VALLONIA — Deer and turkey hunters would no longer have to log their game at a check-in station under an Indiana Department of Natural resources proposal that would shift the registrations online.
The Tribune reports the Indiana Natural Resources Commission will hold a public hearing Oct. 4 in Plainfield on whether to permanently allow hunters to check in deer and wild turkeys electronically.
The system called CheckIN Game has been used since the spring wild turkey season under a temporary rule. It allows hunters to check in a deer or wild turkey using a computer or other electronic device, or by phone. A hunter would receive a unique confirmation number for each animal.
Linnea Petercheff, operations staff specialist with the DNR's Division of Fish & Wildlife, said the online check-in is more convenient because it saves hunters from having to drive long distances to register their game. Many hunters have trouble getting deer checked in during the required 48 hours, and there aren't as many check-in stations for turkeys, she said.
"That can be a problem for people when their check-in station is closed, or if they kill their animal late at night and need to be at work the next morning," Petercheff said.
Petercheff said about 17 percent of the 2,160 turkey kills this spring were registered electronically.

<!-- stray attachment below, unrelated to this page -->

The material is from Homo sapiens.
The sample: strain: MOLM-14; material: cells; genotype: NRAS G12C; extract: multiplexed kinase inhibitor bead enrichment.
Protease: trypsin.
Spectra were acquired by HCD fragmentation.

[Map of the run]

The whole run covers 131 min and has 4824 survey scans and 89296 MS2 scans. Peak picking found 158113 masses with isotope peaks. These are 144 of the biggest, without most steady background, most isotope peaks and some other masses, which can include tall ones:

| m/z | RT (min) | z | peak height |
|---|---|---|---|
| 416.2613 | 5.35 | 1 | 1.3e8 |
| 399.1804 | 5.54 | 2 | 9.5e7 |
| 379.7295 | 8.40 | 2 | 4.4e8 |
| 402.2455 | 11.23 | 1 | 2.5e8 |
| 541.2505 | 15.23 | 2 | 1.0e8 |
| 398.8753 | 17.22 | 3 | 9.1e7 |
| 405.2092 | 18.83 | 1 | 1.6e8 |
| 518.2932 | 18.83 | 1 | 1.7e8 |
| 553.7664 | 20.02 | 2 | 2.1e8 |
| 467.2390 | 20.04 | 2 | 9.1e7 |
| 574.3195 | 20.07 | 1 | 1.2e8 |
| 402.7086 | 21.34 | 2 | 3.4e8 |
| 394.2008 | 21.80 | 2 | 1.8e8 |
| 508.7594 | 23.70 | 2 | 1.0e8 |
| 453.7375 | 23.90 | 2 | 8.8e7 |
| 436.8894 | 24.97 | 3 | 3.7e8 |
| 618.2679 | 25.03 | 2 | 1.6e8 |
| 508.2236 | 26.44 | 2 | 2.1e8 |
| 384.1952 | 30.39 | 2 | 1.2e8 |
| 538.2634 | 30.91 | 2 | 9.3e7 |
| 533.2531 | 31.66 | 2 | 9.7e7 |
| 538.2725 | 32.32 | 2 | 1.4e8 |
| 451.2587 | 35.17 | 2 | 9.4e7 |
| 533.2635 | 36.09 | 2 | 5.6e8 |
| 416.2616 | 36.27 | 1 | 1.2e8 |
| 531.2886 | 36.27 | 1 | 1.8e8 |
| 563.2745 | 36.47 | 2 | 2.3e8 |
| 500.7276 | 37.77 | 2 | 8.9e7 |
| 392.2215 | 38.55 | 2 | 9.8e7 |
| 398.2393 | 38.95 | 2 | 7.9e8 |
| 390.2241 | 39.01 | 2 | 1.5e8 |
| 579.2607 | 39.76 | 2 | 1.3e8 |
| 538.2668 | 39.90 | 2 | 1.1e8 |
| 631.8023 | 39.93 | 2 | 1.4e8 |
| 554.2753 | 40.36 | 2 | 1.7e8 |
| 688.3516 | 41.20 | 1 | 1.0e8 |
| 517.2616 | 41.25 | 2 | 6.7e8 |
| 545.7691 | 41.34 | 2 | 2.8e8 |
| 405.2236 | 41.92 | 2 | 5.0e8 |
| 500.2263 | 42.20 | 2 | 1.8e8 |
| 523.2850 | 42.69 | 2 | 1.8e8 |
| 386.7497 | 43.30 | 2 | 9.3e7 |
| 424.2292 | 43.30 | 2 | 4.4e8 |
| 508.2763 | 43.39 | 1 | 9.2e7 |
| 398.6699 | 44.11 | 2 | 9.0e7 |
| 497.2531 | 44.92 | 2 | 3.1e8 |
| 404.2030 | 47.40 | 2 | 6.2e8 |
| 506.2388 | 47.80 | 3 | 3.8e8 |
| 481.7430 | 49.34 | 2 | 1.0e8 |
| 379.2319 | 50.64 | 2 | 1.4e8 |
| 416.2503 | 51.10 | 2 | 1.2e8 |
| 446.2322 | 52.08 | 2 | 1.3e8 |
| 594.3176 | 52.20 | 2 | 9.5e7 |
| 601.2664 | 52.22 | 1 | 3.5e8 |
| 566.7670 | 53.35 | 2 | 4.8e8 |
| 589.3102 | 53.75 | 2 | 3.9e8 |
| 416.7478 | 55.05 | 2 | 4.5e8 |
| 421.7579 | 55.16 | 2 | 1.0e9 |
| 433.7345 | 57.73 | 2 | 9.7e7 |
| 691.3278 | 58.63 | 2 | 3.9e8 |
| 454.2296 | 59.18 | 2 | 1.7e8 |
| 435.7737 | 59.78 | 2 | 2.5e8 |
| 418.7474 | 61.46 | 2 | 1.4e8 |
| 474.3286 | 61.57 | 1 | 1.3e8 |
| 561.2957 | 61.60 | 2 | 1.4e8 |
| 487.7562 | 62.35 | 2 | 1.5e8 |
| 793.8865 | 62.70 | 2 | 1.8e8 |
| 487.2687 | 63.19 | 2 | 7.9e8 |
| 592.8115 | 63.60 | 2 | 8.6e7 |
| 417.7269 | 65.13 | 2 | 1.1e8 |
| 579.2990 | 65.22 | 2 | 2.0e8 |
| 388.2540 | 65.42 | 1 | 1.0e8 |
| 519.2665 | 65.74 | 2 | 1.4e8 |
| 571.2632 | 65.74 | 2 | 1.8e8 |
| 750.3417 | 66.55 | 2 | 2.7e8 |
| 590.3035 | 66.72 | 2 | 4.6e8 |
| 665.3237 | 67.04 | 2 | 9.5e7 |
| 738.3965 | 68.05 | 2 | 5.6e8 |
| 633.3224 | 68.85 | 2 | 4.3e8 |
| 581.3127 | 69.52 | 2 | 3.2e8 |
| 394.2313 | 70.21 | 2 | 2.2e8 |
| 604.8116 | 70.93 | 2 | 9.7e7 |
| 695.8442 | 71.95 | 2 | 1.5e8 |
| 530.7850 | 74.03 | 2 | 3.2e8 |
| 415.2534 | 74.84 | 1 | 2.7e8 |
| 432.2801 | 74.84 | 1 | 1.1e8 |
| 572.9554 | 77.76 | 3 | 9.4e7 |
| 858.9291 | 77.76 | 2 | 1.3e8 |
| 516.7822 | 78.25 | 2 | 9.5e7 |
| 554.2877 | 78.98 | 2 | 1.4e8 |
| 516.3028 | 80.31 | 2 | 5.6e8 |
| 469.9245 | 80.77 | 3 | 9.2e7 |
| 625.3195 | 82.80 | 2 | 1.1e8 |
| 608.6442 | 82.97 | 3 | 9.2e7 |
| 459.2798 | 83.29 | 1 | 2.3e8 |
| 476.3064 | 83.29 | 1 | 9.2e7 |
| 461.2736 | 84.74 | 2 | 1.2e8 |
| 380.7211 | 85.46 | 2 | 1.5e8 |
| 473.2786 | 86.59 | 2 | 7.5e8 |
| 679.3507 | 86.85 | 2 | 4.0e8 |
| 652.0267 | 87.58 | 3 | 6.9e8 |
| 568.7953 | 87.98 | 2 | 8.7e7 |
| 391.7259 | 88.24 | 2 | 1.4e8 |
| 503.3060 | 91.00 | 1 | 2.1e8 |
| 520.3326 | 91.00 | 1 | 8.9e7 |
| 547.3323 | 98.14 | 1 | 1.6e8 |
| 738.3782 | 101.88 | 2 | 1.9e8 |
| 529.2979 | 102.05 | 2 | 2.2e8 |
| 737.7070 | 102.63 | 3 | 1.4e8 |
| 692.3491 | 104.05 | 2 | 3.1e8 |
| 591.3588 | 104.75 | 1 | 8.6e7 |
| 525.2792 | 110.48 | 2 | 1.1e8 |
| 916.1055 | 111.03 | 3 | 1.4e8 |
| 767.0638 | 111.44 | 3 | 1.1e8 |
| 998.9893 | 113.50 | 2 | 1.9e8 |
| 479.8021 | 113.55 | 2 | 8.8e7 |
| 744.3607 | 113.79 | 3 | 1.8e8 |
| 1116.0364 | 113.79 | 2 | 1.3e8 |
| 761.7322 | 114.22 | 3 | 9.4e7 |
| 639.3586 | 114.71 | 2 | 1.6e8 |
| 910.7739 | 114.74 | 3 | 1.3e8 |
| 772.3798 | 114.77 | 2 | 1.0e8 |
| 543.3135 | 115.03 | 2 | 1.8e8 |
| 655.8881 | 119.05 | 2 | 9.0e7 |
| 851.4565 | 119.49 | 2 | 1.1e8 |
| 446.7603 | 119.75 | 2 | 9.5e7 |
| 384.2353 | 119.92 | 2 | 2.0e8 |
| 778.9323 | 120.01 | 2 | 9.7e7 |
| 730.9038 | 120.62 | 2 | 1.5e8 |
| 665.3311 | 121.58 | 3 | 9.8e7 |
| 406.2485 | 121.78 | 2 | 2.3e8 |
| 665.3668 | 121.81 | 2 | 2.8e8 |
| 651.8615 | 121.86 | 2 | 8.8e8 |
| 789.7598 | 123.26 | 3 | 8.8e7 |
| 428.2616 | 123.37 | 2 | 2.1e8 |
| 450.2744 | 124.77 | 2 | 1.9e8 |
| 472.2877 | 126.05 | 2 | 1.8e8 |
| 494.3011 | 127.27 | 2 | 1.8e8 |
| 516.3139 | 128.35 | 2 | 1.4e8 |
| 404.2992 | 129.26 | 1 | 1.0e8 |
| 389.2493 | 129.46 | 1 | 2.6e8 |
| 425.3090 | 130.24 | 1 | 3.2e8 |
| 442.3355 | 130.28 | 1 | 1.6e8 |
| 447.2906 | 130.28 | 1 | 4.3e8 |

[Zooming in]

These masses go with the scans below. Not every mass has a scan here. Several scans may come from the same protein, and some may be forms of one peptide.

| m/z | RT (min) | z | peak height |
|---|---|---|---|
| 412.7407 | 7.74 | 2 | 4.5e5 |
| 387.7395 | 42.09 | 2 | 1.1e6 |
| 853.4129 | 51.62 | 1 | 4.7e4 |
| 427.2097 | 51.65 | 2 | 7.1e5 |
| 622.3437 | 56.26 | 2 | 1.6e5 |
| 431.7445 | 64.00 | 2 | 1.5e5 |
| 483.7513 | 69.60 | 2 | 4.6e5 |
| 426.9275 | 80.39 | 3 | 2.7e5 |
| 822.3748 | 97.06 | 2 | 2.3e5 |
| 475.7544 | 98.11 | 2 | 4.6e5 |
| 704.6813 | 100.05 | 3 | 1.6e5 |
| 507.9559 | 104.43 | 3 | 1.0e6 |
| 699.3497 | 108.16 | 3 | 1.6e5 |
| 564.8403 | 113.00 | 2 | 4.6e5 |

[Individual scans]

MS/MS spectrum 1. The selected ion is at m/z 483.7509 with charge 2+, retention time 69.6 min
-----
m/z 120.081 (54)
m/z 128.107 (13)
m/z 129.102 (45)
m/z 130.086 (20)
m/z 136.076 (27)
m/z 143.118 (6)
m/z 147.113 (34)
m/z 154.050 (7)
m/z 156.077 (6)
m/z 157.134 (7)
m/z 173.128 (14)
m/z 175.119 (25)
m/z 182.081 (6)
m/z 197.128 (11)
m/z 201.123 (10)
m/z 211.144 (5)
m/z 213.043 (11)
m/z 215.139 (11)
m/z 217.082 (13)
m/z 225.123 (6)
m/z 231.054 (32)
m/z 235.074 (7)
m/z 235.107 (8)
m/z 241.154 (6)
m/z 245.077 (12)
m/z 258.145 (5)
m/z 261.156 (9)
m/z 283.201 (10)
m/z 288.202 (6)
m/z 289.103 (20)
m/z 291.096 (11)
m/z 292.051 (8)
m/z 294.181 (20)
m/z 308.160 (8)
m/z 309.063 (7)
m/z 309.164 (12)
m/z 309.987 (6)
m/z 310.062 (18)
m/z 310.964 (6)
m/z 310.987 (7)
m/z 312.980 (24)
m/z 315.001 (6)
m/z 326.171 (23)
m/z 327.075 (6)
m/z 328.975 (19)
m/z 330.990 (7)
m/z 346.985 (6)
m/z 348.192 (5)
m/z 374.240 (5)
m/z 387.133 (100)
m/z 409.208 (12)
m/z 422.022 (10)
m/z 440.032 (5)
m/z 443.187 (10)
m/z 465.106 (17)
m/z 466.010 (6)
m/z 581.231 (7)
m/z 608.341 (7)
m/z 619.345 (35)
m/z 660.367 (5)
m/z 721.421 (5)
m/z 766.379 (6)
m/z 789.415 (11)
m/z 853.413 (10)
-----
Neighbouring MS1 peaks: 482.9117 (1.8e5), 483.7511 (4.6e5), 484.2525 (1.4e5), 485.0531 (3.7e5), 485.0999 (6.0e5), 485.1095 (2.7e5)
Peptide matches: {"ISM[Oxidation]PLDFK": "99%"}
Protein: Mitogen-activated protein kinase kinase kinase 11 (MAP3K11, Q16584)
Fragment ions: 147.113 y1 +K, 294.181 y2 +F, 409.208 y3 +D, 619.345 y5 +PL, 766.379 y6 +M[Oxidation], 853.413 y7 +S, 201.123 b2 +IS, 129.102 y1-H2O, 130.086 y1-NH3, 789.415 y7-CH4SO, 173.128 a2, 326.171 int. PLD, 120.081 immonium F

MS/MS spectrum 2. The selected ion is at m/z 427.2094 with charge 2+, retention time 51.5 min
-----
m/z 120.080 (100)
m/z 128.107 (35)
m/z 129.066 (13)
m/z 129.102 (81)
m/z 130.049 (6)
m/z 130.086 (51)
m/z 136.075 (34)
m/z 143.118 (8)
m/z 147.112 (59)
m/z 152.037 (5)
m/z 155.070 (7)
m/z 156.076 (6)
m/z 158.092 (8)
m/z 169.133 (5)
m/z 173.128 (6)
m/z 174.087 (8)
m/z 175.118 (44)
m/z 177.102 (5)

Hunters still have the option of reporting a deer or turkey at a check-in station.
Petercheff said many hunters support the online check-in, but some opponents say it could result in losing key data gathered during the deer firearms season each year.
Petercheff said biologists normally go to check-in stations to evaluate the deer for disease and age. The state uses that information to determine the age and general health of the deer population and to track disease among the herd.
"There is some concern that information will be lost," Petercheff said.
Catheryn Tolliver doesn't expect the proposed changes to affect business much at Tolliver's Hunting & Fishing Supply in Vallonia.
She said the store checked in 106 turkeys this spring when the electronic check-in was in use, down slightly from 114 checked in last spring. She doesn't expect deer season to be much different.
"We have extended hours during deer check-in, and we'll stay late until a hunter gets here if they call us and tell us they're coming in," Tolliver said. "Sometimes it's midnight before they find their deer."